iliotibial band syndrome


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Related to iliotibial band syndrome: Iliotibial Band Friction Syndrome, Piriformis syndrome

iliotibial band syndrome

a syndrome of knee pain that may result from inflammation due to mechanical friction of the iliotibial band and the lateral femoral epicondyle.
See also: iliotibial band friction syndrome.

iliotibial band syndrome

Tensor fasciae latae syndrome, TFL syndrome Sports medicine A common running injury, which is the most common cause of lateral knee pain in runners Muscles involved Gluteus maximus, tensor fasciae latae Clinical Lateral knee pain, a quasi-pathognomonic finding, often worse after running, especially after climbing hills or stairs; may be associated with a 'snapping hip', in which muscles crossing the outside of the hip can be felt to snap or click during walking or running Etiology Over-training, attributed to recurrent friction of the iliotibial band sliding over the lateral femoral epicondyle pulling on the lateral insertion near the knee bursa, which becomes inflamed Management Acute phase– ↓ activity, ice massage, NSAIDs, phonophoresis, steroid injections for refractory swelling; rehab–progressive stretching, sprints, gradual ↑ to running distance. See Running.

il·i·o·tib·i·al band fric·tion syn·drome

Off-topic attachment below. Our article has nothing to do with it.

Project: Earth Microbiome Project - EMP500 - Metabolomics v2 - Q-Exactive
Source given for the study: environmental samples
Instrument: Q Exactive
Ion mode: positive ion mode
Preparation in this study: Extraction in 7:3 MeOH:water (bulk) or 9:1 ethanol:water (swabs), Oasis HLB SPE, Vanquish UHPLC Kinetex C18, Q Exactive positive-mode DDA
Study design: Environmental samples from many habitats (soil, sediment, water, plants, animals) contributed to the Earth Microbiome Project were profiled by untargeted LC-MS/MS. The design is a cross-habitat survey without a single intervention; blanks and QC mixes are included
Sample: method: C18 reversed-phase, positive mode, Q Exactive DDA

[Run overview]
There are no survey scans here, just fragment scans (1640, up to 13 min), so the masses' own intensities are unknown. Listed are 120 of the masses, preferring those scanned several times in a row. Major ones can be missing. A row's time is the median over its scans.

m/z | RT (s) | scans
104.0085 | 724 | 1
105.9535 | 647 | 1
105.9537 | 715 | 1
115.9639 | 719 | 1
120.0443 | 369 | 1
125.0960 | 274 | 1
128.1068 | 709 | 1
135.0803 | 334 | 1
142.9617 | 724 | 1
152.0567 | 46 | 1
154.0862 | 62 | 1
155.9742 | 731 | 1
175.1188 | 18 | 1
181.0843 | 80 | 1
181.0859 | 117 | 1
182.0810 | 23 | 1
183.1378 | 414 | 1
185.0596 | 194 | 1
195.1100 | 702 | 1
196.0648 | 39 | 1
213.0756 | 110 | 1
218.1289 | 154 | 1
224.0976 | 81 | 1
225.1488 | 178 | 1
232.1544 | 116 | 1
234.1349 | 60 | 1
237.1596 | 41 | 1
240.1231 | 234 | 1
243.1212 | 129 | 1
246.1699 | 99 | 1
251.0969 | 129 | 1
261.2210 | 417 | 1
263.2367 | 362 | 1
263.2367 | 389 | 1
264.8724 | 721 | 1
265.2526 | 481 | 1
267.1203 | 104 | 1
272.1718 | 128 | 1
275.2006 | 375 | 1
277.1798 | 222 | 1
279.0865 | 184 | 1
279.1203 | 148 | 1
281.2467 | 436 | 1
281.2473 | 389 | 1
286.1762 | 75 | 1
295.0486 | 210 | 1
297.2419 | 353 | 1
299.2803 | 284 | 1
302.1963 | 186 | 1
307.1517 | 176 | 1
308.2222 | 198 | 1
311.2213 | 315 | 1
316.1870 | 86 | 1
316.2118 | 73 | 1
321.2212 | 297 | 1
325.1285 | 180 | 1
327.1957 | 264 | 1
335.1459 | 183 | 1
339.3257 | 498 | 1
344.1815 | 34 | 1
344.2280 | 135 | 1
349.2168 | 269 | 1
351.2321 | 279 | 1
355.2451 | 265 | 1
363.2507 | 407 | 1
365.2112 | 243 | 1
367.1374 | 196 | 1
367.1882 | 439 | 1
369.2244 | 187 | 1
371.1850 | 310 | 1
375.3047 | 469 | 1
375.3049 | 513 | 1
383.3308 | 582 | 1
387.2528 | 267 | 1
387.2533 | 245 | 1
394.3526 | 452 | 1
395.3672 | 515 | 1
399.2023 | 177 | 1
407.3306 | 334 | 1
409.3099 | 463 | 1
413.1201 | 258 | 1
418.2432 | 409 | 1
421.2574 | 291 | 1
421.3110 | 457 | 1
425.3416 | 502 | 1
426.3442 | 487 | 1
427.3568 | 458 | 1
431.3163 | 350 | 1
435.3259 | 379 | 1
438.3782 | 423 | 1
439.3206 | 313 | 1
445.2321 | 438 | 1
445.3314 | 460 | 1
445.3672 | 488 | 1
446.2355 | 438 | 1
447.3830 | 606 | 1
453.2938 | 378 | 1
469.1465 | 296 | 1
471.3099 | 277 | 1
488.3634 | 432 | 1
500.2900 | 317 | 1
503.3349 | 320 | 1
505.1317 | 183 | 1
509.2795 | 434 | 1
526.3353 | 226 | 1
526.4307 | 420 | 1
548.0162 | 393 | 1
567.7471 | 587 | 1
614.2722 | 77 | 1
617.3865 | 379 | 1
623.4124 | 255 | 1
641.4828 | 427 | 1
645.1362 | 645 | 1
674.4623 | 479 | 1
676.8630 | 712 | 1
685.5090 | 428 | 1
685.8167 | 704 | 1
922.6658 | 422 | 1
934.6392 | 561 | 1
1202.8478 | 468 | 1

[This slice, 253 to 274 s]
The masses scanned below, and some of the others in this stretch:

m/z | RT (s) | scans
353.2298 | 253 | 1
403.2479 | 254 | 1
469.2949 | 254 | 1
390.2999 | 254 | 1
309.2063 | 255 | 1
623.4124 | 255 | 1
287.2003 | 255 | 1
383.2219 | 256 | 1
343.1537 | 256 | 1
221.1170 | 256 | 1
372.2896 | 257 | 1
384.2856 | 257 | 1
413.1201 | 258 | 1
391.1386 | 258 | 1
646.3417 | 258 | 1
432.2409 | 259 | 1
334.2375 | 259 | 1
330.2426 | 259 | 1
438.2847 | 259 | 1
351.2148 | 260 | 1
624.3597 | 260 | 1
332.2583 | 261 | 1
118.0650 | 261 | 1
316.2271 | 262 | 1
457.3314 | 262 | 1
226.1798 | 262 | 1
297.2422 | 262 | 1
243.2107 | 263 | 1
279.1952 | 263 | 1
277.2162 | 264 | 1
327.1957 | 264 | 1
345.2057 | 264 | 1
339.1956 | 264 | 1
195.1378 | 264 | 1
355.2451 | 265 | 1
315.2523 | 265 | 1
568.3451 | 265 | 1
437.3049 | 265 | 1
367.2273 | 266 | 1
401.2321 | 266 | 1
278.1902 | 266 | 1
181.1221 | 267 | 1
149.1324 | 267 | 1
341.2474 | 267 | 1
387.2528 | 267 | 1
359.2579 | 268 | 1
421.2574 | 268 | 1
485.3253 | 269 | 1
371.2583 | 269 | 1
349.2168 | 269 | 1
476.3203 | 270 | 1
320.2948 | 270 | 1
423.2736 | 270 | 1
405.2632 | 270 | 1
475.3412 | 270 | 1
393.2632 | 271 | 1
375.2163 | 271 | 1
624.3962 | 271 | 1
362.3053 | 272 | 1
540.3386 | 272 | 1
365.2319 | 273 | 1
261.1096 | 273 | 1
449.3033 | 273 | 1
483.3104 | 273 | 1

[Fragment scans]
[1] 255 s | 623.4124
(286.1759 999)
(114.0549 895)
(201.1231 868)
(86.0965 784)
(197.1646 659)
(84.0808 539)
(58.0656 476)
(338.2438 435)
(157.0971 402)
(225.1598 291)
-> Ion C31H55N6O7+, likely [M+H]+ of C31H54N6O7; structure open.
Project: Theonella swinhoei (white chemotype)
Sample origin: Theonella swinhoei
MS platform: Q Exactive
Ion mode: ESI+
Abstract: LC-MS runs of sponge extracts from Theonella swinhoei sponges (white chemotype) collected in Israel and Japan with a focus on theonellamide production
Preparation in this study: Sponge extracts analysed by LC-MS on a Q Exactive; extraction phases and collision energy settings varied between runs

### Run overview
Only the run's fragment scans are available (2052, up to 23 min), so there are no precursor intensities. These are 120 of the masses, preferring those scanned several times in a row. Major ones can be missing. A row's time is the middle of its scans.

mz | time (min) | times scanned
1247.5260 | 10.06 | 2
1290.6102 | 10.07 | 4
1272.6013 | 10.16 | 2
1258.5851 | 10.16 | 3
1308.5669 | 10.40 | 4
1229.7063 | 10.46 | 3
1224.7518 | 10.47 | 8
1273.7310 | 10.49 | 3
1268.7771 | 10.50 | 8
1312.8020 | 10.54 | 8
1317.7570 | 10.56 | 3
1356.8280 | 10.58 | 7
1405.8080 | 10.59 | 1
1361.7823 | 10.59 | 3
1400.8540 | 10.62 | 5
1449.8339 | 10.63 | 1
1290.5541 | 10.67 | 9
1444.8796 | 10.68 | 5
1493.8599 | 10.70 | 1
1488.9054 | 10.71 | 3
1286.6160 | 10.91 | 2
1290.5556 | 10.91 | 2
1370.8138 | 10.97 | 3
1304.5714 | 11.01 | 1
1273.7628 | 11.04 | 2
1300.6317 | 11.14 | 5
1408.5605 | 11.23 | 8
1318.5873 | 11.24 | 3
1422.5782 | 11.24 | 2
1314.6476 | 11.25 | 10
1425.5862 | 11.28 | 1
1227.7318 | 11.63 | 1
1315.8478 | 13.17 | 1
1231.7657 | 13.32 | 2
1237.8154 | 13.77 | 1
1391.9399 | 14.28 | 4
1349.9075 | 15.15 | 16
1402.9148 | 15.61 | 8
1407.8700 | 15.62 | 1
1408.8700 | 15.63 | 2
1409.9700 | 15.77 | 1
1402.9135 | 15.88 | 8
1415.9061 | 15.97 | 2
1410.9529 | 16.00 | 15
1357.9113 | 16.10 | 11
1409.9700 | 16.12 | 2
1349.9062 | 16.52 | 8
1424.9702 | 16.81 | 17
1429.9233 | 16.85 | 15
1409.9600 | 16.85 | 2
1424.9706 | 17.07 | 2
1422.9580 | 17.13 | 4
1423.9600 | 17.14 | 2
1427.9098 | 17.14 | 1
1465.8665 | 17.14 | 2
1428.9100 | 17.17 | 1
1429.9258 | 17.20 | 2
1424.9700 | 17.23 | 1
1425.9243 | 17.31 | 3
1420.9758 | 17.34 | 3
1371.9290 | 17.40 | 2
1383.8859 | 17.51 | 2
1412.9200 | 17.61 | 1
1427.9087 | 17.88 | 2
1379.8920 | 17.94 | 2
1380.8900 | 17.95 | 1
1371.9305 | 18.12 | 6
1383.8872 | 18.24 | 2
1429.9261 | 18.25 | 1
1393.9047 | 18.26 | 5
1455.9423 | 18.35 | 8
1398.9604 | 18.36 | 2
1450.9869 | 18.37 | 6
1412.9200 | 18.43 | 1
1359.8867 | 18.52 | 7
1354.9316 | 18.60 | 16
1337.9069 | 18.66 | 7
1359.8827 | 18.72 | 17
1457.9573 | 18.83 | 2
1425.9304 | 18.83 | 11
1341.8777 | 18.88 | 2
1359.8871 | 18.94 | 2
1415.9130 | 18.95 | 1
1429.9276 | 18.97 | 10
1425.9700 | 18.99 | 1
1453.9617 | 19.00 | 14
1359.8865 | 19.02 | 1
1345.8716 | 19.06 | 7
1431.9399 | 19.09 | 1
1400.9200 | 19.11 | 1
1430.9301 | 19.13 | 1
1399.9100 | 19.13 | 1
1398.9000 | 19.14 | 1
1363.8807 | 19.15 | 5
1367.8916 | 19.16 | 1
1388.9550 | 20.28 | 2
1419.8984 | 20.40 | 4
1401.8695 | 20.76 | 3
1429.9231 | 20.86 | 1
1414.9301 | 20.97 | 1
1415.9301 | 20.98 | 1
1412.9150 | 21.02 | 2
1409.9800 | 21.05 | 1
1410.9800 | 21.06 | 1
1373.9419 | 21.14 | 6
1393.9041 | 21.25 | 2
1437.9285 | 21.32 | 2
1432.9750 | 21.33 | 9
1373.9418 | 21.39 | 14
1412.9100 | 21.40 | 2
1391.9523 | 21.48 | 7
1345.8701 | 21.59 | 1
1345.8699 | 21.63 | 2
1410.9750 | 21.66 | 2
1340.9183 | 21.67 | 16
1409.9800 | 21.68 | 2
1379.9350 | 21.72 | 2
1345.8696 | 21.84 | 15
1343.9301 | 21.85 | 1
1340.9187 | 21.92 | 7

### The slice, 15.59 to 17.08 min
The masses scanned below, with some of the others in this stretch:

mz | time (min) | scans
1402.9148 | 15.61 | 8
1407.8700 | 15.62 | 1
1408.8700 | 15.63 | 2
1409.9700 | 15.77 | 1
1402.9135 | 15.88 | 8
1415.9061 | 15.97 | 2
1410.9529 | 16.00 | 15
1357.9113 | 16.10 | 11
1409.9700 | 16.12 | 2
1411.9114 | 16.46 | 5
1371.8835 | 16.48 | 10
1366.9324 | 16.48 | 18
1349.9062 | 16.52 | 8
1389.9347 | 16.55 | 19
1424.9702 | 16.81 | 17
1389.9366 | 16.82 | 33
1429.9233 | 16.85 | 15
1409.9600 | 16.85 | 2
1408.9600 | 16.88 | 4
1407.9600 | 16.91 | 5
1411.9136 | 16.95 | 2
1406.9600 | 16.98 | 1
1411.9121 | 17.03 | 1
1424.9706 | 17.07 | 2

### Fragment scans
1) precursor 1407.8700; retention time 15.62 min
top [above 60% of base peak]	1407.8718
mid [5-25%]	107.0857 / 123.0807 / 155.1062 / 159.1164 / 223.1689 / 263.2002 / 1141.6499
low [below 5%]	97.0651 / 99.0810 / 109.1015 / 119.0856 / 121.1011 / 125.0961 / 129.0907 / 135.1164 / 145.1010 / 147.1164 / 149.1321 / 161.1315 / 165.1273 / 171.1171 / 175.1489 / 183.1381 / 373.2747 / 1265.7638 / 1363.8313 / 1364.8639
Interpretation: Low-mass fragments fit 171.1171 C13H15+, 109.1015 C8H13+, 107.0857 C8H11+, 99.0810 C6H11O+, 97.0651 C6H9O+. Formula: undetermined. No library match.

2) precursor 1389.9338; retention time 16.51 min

(il'ē-ō-tib'ē-ăl band frik'shŭn sin'drōm)
A painful condition affecting the hip, thigh, or knee; produced by irritation of the iliotibial tract as it glides over the greater trochanter, anterior superior iliac spine, Gerdy tubercle, or the lateral femoral condyle; sometimes associated with a snapping or grating sensation.
Synonym(s): iliotibial band syndrome.
References in periodicals archive ?
Athletes have utilized this technique for mild symptoms of iliotibial band syndrome and have been able to continue running without losing practice time.
In general, osteoarthritis and trochanteric bursitis are more common in older, less active patients, whereas stress fractures, iliopsoas strain or bursitis, and iliotibial band syndrome are more common in athletes.
Lateral hip pain or considerable tightness may indicate iliotibial band syndrome.
Assuming you are dealing with iliotibial band syndrome (ITBS), while it is most common among runners, it can also occur in cyclists.
* Often, Iliotibial Band Syndrome hits less experienced runners who increase mileage too fast.
It is the leading question for functional leg length discrepancy, which along with actual leg length discrepancy are risk factors for Iliotibial Band Syndrome.
Don't let a metatarsal fracture, iliotibial band syndrome, patellar tendinitis, Achilles tendinitis or just about any other lower body injury keep you from your regular run.
Iliotibial band syndrome is a common affliction of young runners, as well as adult long distance runners.
Although I would like to know more about your training schedule and the surfaces you run on, a common problem runners experience is the iliotibial band syndrome. The iliotibial band is the tract that runs up the outside of your thigh and attaches to the outside part of your knee.
Treatment of iliotibial band syndrome includes rest while the problem heals, then gradually increasing activity as long as you are pain free.